During ugly-sweater season around the holidays, chances are you’ve worn one of Fashion Avenue Knits Sweaters’ intentionally hideous creations to an office Christmas party or some such festive occasion. “We’ve had a lot of success with the ugly Christmas sweater — we’ve become one of the go-to providers” for retail clients including Amazon, Walmart and rue21, says Austin Mallis, vice president of operations for the 30-year-old New York City-based private-label sweater and sports wear company.
Fashion Avenue has developed a “nice-sized business” around ugly sweaters, one of the new areas of growth enabled in recent years by a focus on results-driven technology rollouts. “With the implementation of PLM starting in 2012, we’ve been able to transform our development process to focus on a lot more styles and SKUs that cater to broader markets which we weren’t able to do before,” Mallis notes.
The company set its sights on overhauling ERP; its previous system “got us to where we needed to be for long enough” but by the beginning of 2015, Fashion Avenue began its search for a new platform to help manage growth into areas such as juniors, kids and men’s apparel and accessories. Though the search initially stalled — “we didn’t see the benefit of the implementation,” says Mallis — as its transactional volume increased and Fashion Avenue found itself shipping more styles and processing more purchase orders, it was time for decisionmakers to review the company’s processes.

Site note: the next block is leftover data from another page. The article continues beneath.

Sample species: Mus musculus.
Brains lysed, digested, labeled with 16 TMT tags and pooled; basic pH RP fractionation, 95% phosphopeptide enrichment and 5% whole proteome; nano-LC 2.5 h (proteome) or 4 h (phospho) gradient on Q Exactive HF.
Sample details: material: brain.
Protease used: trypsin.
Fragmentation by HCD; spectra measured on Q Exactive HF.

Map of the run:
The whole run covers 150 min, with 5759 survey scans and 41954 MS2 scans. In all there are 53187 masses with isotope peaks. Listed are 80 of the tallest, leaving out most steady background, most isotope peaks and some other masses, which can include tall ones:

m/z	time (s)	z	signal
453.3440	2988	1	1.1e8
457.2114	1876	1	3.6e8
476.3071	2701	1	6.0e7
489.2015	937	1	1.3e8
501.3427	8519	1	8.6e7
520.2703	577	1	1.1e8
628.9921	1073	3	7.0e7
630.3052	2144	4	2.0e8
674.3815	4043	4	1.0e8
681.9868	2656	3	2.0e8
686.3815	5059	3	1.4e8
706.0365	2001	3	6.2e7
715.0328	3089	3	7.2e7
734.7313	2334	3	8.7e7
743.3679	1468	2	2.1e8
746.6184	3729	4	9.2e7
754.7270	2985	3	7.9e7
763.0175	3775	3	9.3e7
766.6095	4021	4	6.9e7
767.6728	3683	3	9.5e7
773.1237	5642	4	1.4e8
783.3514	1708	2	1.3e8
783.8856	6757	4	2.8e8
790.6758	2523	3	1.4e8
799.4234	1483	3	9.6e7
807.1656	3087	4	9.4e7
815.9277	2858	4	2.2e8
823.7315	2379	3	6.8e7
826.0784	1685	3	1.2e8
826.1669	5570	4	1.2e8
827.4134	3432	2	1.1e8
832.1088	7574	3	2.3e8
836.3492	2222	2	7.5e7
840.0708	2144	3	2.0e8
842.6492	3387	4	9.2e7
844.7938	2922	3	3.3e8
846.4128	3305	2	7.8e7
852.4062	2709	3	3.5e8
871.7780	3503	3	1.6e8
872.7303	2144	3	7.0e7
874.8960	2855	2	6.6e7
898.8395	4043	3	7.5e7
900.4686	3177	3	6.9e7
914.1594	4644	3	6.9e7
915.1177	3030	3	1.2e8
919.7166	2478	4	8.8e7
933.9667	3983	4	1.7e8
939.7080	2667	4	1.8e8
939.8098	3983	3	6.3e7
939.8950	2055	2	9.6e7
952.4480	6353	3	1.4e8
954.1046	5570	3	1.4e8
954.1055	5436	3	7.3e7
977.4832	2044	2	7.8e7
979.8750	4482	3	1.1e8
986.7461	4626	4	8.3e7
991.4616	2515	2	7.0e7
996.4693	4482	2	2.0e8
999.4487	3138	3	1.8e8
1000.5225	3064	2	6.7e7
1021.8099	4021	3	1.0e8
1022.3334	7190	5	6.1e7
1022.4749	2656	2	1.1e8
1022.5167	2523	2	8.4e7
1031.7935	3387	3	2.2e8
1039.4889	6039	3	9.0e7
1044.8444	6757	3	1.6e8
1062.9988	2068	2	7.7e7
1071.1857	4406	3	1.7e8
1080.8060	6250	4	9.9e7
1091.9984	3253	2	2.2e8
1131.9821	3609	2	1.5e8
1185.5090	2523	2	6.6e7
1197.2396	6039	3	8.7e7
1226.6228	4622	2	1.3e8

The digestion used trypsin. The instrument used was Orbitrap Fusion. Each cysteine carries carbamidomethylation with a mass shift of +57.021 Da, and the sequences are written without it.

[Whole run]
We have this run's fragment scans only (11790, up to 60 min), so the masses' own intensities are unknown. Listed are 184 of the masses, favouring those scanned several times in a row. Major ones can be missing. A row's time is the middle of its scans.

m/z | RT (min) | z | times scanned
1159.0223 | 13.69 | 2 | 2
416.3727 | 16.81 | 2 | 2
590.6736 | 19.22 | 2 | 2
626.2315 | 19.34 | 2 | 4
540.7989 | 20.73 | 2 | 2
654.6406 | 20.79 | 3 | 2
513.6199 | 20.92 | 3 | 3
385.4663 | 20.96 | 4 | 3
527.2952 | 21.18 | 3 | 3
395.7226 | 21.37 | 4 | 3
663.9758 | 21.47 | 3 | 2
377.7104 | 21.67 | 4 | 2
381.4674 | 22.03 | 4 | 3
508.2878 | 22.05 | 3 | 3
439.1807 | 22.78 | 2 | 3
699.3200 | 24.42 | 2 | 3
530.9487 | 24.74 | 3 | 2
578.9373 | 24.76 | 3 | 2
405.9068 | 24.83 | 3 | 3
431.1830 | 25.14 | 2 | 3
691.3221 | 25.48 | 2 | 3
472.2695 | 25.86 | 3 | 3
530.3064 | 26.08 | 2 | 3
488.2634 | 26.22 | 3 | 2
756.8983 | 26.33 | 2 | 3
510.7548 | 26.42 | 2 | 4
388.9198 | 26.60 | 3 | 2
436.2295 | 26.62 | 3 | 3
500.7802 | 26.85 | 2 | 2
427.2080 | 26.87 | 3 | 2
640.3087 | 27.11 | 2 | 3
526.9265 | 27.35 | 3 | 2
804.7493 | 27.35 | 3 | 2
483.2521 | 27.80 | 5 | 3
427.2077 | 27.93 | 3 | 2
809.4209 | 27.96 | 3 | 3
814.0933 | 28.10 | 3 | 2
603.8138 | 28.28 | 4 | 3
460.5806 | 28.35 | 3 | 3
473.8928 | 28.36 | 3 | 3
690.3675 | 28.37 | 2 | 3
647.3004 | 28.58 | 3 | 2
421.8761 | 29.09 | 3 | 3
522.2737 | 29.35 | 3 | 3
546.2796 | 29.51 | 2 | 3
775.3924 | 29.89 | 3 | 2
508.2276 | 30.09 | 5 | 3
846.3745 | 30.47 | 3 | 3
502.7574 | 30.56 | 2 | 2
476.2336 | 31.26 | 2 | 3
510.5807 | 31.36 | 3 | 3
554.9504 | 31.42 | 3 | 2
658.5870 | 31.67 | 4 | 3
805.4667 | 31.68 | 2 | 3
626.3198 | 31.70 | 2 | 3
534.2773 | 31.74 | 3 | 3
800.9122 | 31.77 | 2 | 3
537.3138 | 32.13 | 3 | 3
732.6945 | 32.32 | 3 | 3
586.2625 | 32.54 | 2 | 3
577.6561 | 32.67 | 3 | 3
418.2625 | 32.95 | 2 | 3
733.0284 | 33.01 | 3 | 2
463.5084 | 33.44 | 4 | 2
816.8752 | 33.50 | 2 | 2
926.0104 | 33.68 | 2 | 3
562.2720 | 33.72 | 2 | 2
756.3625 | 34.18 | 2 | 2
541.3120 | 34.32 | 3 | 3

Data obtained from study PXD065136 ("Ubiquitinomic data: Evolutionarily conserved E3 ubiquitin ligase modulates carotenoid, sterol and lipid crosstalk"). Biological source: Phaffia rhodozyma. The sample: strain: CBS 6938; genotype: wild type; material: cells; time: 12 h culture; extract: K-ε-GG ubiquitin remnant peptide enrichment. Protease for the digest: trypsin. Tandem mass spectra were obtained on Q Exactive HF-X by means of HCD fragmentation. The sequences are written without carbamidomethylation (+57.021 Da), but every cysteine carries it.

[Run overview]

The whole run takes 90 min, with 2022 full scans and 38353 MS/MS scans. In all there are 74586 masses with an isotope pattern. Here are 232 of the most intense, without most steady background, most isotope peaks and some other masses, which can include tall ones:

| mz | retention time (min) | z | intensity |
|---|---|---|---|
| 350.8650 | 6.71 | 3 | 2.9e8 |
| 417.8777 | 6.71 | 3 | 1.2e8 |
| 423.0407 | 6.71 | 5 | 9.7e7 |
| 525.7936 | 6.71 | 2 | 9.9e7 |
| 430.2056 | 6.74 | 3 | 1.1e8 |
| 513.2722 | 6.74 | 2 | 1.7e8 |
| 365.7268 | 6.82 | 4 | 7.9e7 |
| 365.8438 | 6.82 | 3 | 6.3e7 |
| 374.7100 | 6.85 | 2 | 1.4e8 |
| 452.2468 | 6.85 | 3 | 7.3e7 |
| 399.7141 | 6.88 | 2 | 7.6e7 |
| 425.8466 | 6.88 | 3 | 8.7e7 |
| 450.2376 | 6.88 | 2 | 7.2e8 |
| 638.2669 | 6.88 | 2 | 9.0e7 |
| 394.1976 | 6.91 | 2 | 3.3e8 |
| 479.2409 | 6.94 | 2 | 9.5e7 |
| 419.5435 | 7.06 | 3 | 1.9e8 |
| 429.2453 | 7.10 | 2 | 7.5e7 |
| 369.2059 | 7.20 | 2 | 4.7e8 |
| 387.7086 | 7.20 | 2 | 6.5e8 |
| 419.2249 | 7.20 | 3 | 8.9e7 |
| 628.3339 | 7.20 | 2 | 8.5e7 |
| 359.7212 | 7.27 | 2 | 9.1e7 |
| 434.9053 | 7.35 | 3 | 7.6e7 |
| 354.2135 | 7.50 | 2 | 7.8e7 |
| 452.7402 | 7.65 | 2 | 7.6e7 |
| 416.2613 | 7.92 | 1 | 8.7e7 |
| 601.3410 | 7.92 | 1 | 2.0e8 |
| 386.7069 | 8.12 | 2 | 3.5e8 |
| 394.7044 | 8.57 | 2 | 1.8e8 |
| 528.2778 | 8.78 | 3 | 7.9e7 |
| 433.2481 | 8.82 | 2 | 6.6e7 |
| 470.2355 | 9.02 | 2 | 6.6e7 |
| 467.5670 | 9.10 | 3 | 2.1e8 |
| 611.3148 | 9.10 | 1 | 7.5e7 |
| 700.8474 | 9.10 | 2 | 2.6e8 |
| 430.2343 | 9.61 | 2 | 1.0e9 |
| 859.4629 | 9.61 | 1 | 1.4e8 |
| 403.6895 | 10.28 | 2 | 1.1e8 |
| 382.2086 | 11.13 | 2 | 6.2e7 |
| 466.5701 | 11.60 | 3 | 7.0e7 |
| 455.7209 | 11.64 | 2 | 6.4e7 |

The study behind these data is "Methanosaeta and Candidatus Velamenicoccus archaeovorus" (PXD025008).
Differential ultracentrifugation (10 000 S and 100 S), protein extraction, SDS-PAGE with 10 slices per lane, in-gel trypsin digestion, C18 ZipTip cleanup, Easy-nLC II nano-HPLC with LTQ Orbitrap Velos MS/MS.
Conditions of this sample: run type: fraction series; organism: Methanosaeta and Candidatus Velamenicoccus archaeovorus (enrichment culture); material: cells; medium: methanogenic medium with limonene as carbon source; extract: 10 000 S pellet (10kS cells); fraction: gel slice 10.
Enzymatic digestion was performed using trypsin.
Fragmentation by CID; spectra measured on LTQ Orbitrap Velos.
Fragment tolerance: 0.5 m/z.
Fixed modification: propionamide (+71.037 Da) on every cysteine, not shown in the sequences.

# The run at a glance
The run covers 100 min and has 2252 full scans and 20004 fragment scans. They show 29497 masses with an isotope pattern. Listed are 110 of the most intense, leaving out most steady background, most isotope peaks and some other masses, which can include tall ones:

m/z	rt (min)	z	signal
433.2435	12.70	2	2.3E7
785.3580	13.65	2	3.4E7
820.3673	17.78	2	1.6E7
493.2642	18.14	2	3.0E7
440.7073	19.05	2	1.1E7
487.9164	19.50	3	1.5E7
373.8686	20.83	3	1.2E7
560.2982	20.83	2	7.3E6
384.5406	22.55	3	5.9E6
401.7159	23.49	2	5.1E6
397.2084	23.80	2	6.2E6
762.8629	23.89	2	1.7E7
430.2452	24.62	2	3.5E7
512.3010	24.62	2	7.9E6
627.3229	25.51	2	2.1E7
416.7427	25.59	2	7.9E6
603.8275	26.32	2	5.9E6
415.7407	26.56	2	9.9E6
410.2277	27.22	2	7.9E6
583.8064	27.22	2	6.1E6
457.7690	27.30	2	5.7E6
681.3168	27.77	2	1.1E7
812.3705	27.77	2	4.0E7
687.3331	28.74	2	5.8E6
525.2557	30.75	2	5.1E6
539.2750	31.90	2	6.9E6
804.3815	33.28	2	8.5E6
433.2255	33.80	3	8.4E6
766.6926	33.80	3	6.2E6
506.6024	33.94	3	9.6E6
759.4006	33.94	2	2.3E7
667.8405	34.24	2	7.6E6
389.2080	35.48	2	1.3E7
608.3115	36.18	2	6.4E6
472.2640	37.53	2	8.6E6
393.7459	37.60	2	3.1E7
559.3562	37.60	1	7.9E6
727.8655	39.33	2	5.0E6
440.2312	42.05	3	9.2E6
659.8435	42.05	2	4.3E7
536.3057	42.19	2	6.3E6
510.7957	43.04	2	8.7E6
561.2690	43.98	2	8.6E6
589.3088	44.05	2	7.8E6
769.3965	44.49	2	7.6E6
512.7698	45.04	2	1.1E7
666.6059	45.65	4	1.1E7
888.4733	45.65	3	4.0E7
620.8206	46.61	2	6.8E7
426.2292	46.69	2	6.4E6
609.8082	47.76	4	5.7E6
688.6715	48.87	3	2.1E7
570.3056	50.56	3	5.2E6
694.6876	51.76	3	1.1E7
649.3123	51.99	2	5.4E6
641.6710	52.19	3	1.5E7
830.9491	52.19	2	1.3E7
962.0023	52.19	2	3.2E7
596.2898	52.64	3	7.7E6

Attracted by Simparel ERP’s user-friendly and streamlined interface, Fashion Avenue went live with the platform on Jan. 1, 2017. “In the first 75 days, we rewrote how we do things operationally from order entry, purchase order entry, style master, and picking and packing,” Mallis explains. All of the company’s third-party warehouse partners — which previously ran their own disparate workflows — are using Simparel ERP now, too, and have taken over the receiving process, which is a “big man-hour save for us,” adds Mallis. “It’s more up to date because they use it as the system of record. It’s in their best interest to receive ASAP so they can get paid as well.”
Mallis points out that Simparel’s platform requires a lot of set-up work on the front end so that you “build out the software to your specifications.” That necessitated “due diligence” with the EDI point person, he says, so that workflows were created based on EDI and style masters. Though that “heavy lifting” took more time than Fashion Avenue anticipated, it allowed the company to be up and running quickly once it went live. Which means more ugly sweaters, coming to a retailer near you.
Jessica Binns is senior editor for Apparel magazine.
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